How Serious is the SCO / IBM / Linux battle
I find it amazing to watch all of the controversy from the battle of the SCO camp. They seem to have an interesting view that requires some very talented lawyers to understand. The question in my mind is how much code will a lawyer or a judge understand?
Sure, there are lines in the code that are similar, the function of lots of routines have to do things in a very similar way. That doesn't mean the code belongs to SCO. I am not a lawyer, and can't comprehend some of the logic in the rhetoric I have seen about the case, but I have taken at least one course in copyright law (back when it was not quite as convoluted as it is now).
SCO is claiming that IBM's Linux Business model is flawed however they have
only turned a profit a very few times in the last 10 years. SCO stock has certainly been on
an interesting ride.
If IBM's business model is so flawed why is it many of the SCO crew are selling
their stock before this battle gets to court? Maybe it is because they have been able to convince a few investors that the current licensing scheme will help
to make the company profitable.
SCO in an effort to bolster their claim that they are serious put on a display to prove that there was a substantial amount of code lifted from their copyrighted material.
From the Open Source side Linus Torvalds in an interview by ZDNet says if this is the best example of copyright violations, 'they are bound to lose'.
Bruce Perens looked at the code that was shown and came up with his own
Eric Raymond chimed in with another analysis of the examples of code.
The problem with SCO's position seems to fail on several points. They are ignoring the court opionions and rulings of the past concerning BSD. They are claiming anything related to their code is theirs. They don't recognize that their
documents from Caldera say the software is not under their ownership.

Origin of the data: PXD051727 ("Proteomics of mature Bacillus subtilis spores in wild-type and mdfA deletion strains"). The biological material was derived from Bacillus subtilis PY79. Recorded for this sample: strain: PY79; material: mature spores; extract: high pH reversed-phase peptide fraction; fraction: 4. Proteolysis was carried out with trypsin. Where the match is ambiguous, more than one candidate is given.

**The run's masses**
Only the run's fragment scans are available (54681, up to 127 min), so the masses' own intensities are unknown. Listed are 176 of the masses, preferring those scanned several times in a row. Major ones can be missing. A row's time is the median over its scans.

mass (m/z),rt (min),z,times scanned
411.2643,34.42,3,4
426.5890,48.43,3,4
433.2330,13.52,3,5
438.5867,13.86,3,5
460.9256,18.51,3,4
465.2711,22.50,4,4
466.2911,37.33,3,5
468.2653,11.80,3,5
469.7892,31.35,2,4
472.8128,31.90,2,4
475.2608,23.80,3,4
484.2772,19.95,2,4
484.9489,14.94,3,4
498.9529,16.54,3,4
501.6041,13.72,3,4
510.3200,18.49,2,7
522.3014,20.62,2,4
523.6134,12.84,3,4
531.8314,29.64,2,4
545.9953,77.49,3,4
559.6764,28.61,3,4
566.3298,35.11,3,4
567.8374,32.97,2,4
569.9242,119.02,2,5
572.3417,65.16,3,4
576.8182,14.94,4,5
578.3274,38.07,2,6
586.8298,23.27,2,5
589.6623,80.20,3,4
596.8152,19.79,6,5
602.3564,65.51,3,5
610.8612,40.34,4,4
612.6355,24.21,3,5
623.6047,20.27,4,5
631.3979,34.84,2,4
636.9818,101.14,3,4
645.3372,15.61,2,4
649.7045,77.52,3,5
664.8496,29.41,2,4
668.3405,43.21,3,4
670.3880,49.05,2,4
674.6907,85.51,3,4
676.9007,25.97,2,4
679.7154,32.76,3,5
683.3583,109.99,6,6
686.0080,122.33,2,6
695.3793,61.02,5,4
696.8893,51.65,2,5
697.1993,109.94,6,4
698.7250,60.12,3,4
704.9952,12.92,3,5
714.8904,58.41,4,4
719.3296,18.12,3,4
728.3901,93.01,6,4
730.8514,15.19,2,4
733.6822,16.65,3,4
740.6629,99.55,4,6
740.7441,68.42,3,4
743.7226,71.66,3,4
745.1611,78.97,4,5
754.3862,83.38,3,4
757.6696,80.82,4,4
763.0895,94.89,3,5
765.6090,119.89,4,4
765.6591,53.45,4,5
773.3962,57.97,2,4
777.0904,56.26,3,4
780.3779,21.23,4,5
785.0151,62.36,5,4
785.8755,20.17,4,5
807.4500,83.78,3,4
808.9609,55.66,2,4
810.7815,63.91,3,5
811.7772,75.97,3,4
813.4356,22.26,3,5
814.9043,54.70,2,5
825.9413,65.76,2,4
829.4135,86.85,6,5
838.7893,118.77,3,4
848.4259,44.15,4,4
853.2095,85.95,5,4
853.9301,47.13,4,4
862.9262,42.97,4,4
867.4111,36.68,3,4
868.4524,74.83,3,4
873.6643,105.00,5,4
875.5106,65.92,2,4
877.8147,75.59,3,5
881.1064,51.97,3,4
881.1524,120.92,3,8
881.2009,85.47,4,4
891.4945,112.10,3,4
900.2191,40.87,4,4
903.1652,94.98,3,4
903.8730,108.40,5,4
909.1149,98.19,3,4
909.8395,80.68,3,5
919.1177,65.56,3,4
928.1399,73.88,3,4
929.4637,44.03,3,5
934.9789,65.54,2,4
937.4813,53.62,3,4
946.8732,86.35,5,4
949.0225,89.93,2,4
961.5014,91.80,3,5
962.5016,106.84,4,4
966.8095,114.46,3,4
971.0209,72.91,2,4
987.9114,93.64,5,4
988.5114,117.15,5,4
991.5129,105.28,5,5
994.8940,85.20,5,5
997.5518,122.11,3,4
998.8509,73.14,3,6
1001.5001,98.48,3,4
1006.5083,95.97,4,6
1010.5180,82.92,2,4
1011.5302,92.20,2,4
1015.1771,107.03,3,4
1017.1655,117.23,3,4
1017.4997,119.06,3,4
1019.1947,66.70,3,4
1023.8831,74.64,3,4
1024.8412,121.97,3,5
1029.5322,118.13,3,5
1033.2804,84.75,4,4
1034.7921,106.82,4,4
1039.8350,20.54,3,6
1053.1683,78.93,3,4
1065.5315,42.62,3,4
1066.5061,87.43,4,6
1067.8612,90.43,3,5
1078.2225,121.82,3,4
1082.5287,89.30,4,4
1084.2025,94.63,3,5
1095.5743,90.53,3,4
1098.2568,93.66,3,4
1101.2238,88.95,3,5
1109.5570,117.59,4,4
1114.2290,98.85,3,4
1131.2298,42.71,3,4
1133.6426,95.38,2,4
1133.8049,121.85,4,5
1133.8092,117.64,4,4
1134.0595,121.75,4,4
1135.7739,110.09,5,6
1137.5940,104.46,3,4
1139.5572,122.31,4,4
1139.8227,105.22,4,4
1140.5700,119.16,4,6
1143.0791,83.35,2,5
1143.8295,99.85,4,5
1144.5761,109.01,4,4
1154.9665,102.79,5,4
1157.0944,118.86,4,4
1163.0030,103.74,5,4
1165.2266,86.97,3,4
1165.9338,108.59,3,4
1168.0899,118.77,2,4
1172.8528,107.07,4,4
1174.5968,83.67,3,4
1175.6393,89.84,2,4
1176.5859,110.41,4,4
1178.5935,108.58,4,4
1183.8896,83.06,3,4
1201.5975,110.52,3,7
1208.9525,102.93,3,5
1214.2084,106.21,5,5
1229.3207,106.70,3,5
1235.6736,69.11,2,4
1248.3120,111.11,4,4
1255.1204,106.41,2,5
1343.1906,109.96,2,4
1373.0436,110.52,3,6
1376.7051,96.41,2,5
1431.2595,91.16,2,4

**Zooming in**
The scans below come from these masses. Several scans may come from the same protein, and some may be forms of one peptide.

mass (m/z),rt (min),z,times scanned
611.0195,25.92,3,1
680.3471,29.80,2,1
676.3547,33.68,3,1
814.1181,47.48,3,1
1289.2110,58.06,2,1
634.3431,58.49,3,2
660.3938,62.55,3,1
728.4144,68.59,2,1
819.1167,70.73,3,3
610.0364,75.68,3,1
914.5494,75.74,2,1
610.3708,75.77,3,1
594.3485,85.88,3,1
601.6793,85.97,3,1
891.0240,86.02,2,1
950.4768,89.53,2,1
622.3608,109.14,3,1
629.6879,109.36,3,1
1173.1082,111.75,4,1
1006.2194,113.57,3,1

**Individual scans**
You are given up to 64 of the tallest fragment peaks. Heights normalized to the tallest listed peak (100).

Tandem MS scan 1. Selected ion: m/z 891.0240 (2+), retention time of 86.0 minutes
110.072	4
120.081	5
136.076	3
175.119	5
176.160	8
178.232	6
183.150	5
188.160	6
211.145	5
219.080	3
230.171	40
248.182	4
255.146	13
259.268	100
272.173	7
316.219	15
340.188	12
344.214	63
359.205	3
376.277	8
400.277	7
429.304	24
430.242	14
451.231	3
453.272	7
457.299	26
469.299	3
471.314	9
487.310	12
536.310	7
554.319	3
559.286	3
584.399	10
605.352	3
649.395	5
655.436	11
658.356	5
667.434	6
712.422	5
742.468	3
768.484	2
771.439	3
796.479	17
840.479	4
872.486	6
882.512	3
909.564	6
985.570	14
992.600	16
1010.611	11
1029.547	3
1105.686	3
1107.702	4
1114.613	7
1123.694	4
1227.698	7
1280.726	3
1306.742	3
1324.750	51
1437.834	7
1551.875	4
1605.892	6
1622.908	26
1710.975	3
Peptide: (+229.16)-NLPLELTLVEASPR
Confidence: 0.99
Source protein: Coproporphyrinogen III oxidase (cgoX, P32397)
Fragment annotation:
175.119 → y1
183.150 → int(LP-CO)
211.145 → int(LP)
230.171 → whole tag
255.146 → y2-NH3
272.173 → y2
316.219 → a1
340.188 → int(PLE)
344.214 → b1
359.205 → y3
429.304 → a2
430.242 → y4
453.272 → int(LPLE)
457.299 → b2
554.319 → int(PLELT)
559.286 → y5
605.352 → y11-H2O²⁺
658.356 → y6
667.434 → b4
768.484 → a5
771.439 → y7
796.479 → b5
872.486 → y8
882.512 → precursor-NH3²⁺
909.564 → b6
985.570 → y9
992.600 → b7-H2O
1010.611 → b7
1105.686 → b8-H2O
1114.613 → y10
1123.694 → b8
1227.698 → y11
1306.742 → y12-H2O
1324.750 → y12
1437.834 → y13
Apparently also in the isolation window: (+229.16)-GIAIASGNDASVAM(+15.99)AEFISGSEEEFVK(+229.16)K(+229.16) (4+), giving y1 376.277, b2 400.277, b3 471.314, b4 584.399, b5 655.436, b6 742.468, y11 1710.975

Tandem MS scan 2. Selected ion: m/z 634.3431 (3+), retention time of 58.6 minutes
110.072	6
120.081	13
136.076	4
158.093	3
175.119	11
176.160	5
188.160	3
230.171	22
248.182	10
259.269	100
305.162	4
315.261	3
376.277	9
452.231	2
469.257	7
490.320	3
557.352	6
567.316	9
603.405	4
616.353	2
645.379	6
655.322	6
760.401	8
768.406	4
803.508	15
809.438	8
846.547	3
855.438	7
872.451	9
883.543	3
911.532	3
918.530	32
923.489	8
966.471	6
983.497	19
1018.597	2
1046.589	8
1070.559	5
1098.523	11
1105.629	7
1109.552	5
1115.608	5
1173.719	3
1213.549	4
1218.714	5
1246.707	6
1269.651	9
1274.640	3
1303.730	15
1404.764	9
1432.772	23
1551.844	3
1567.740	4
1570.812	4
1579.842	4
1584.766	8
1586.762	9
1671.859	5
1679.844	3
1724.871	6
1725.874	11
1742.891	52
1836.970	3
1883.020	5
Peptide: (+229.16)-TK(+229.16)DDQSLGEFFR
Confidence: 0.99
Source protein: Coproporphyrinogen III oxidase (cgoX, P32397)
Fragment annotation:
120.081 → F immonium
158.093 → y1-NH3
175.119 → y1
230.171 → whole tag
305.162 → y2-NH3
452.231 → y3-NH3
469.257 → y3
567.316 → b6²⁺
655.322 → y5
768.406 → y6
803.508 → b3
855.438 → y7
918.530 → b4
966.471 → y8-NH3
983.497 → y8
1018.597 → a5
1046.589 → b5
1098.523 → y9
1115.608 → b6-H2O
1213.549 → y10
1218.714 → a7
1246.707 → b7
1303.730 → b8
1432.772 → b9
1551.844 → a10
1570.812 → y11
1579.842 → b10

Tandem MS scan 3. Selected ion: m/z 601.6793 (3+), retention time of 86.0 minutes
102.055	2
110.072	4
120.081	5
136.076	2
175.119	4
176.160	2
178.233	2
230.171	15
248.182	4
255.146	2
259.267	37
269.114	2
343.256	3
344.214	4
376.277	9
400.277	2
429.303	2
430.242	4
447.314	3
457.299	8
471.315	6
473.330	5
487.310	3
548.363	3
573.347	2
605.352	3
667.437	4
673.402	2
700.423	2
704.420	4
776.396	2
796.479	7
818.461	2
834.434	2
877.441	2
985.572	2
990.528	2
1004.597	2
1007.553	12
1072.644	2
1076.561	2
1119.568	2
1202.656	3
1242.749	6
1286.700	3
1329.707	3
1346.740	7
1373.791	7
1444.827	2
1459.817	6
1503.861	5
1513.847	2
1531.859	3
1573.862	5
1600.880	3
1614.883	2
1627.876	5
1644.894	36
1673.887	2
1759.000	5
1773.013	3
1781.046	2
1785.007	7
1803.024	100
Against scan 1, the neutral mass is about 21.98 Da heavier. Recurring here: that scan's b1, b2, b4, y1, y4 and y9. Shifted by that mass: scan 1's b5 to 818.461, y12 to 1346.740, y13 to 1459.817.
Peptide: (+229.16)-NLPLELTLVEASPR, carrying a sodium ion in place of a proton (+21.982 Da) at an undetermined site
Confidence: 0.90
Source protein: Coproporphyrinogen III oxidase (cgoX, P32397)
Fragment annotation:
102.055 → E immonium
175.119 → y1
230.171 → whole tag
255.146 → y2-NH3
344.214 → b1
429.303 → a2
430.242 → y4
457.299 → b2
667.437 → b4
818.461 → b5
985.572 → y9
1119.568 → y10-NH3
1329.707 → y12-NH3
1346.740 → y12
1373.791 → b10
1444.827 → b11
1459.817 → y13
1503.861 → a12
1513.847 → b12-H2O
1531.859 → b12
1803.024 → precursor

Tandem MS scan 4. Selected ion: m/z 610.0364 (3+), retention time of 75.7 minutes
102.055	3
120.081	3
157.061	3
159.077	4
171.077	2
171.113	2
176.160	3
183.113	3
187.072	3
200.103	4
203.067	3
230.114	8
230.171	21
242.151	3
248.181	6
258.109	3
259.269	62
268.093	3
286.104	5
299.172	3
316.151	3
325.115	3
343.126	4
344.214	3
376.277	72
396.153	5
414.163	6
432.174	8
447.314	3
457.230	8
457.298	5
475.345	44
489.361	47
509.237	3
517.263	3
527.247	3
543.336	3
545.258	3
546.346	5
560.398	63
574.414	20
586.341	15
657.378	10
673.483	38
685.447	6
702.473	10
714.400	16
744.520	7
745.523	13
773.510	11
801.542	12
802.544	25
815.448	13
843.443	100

SCO seems to believe that the GPL can be used to abuse end users and other companies alike because it has not had a through trouncing in court.
Has anyone noticed that Microsoft changed their basic license to include an indemnification clause just 6 days before SCO came out with the "IBM needs to indemnify customers" line?
Does anyone think that a paultry $10 million would be any influence in this battle? Why has SCO been claiming they own this software when their own
company direction has forked several times in the past? Any speculation whether there is more than one agenda being fought with this battle?
Looking back at my copy (dated 1996)(yes I own one) of the Caldera Open Linux Base manual I find that there is a paragraph that mentions what is considered proprietary in the release, and what is not. The scan of that page can be found here. Notice it says
"Caldera has included the Netscape Navigator (r) browser and other commercial
software that runs with the Linux operating system. These commercial components cannot be freely distributed, but are licensed on a per system basis from Caldera, Inc. when you purchased this copy of OpenLinux Base. You must have a license for each computer that runs any of these commercial components." I didn't see any specific mention of the Linux kernel or parts of it being claimed as belonging to Caldera.
After watching this unfold for a number of months, I thought I would contribute my part. A survey that is just as serious as SCO is
about their claims. It has been a long time since
I had a reason to run SCO software. I figure that with the current seriousness of the lawsuits that this battle may not live long enough to make it to court.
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